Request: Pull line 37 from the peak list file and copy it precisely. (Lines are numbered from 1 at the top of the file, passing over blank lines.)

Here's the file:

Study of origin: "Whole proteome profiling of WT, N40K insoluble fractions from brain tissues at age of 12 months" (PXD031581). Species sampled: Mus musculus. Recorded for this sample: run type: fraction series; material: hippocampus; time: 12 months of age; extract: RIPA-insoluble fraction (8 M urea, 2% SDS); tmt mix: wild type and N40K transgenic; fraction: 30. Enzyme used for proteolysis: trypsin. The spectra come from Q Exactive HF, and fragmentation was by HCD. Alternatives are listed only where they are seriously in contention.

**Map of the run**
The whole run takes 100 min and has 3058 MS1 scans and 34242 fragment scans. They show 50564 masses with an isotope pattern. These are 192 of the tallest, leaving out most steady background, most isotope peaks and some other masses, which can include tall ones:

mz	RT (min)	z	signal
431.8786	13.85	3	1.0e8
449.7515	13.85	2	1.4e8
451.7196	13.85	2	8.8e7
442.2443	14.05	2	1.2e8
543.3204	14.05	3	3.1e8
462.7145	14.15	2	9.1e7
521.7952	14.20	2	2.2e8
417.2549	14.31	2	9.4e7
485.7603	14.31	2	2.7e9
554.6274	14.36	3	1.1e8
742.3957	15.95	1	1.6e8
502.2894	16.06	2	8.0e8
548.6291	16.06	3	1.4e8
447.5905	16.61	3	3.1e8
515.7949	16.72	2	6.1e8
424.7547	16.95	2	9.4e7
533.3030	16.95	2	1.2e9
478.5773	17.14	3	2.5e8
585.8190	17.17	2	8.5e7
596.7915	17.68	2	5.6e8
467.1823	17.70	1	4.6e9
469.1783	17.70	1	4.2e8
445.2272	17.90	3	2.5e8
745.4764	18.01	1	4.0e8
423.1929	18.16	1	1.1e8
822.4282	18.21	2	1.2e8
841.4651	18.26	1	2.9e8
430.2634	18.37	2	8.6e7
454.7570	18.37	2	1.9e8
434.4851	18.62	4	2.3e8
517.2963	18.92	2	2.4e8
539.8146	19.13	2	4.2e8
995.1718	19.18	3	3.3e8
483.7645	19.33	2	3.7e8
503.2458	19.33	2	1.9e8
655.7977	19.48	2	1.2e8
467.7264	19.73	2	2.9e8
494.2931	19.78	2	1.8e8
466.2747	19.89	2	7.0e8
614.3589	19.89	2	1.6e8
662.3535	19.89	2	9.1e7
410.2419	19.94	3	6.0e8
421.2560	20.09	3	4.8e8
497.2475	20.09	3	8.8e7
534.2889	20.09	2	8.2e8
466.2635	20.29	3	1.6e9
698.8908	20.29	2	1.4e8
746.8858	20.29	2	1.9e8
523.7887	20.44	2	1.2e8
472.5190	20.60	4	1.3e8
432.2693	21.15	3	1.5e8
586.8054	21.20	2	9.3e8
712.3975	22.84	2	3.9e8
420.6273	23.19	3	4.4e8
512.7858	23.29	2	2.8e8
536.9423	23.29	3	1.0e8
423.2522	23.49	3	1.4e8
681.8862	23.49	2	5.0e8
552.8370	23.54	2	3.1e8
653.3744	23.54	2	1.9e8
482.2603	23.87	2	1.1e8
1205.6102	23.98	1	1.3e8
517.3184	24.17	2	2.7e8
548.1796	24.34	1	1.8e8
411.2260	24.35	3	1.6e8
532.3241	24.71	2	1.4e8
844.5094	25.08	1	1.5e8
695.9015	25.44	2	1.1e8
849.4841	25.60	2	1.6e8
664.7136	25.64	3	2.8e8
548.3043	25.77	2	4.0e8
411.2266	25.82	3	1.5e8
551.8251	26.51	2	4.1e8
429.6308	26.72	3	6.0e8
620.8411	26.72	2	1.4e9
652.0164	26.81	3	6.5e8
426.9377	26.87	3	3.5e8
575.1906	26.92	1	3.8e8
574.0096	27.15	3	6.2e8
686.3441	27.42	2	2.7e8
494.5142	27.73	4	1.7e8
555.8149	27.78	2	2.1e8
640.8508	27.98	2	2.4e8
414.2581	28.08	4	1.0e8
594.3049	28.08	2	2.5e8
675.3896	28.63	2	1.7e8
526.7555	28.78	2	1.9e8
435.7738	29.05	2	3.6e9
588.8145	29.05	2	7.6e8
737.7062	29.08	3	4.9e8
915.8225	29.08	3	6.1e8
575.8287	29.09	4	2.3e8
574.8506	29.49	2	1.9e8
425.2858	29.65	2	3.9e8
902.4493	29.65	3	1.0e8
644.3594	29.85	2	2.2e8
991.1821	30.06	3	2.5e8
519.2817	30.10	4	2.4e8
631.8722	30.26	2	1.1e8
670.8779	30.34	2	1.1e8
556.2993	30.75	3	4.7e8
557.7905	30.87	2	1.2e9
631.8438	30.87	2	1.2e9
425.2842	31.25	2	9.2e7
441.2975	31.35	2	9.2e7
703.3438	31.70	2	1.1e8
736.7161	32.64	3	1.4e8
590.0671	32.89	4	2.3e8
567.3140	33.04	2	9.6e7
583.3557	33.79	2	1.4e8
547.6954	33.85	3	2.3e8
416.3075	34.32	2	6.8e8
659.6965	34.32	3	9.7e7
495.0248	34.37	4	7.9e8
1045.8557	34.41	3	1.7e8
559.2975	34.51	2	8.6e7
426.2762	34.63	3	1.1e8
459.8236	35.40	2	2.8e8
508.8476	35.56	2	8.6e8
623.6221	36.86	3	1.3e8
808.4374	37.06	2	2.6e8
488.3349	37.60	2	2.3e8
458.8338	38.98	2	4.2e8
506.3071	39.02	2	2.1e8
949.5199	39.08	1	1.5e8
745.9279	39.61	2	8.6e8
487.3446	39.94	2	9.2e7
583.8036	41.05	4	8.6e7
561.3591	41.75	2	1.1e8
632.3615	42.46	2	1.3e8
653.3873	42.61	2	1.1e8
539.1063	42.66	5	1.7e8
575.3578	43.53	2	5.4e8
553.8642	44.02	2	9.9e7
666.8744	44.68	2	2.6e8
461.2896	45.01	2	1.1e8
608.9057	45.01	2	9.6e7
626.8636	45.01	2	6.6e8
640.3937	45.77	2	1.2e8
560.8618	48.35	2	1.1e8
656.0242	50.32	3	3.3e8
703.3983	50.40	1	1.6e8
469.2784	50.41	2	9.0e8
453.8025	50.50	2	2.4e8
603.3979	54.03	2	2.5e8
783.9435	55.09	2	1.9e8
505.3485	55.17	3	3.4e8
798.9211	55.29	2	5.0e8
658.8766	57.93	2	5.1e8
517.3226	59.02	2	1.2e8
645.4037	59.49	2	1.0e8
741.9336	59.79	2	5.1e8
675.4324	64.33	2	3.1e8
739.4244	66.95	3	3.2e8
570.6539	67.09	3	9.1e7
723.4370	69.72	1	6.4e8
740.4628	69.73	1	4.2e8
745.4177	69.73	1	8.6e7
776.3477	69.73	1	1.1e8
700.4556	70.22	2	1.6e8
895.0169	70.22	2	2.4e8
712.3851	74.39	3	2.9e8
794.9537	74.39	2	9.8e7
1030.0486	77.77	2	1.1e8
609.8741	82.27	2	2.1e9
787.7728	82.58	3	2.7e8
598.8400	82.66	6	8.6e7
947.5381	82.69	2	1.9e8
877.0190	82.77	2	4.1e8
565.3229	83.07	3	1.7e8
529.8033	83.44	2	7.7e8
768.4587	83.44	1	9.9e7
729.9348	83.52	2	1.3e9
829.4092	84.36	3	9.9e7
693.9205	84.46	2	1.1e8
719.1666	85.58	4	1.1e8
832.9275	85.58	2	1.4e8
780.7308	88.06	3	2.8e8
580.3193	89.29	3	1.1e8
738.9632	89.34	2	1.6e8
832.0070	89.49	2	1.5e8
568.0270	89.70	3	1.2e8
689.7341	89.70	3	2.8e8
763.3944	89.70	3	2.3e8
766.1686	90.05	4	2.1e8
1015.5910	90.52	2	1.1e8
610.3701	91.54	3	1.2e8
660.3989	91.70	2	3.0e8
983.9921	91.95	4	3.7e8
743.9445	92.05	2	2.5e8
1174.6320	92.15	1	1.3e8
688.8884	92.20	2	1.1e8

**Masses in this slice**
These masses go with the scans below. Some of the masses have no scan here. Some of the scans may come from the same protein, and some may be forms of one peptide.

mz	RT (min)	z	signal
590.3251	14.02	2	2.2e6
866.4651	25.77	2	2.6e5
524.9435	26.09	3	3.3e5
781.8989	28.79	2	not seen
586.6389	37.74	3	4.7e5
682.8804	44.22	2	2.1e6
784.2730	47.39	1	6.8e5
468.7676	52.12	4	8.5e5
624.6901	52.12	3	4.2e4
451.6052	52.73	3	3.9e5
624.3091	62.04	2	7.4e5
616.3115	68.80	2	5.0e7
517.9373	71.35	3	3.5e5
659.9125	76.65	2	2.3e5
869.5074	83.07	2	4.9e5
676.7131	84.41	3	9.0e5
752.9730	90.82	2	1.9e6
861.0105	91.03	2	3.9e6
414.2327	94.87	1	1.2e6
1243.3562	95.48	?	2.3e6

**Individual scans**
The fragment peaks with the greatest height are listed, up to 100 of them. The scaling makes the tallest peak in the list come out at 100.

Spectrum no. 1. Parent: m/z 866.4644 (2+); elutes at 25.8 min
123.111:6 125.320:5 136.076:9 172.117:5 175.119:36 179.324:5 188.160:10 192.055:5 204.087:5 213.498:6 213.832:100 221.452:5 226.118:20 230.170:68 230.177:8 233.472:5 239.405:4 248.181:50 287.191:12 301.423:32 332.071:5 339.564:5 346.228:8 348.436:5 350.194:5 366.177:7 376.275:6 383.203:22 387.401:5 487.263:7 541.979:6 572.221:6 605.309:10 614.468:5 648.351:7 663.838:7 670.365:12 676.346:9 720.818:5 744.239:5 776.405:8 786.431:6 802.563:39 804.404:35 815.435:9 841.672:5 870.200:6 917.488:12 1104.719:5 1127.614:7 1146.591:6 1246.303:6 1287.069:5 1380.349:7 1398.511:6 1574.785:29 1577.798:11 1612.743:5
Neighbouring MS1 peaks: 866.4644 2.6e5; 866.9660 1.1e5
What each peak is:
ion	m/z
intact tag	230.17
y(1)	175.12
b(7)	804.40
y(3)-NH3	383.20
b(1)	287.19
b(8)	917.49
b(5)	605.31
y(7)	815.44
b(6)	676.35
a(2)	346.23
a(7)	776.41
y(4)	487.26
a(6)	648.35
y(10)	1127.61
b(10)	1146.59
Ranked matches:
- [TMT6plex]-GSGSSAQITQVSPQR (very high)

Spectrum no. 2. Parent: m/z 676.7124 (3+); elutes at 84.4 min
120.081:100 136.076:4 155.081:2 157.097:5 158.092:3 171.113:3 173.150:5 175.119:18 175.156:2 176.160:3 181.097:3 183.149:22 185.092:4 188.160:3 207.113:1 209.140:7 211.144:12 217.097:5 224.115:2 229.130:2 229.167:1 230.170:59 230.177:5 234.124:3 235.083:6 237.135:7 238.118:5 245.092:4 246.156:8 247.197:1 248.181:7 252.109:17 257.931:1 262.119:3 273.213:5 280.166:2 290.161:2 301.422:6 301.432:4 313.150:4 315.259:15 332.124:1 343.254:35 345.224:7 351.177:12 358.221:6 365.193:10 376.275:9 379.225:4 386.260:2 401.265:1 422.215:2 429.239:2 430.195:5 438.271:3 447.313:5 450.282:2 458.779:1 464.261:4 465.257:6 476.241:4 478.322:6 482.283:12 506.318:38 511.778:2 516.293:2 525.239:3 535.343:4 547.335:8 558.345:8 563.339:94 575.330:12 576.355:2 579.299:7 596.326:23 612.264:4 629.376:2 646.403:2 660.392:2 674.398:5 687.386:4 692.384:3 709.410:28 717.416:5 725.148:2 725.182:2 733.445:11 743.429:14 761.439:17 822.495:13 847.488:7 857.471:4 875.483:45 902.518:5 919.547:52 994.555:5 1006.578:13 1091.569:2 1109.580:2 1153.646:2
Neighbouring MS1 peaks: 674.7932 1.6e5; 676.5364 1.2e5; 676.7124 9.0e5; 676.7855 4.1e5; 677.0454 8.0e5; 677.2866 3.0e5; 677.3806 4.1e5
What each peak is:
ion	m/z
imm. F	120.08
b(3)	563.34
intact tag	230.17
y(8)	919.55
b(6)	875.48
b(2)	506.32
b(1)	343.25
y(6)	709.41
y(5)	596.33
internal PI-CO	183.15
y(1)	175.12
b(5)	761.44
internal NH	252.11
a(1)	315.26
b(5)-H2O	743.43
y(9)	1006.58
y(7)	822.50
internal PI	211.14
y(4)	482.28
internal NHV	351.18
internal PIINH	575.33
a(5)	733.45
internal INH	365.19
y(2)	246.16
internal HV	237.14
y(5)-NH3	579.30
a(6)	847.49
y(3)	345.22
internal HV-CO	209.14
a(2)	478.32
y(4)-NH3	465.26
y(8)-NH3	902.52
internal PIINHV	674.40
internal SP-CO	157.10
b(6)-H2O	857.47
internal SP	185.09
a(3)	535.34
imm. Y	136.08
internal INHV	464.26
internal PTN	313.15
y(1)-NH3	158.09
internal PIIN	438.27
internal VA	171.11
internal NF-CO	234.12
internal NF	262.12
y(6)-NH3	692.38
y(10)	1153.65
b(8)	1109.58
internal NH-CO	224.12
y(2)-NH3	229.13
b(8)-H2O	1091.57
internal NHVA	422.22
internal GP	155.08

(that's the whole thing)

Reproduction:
995.1718	19.18	3	3.3e8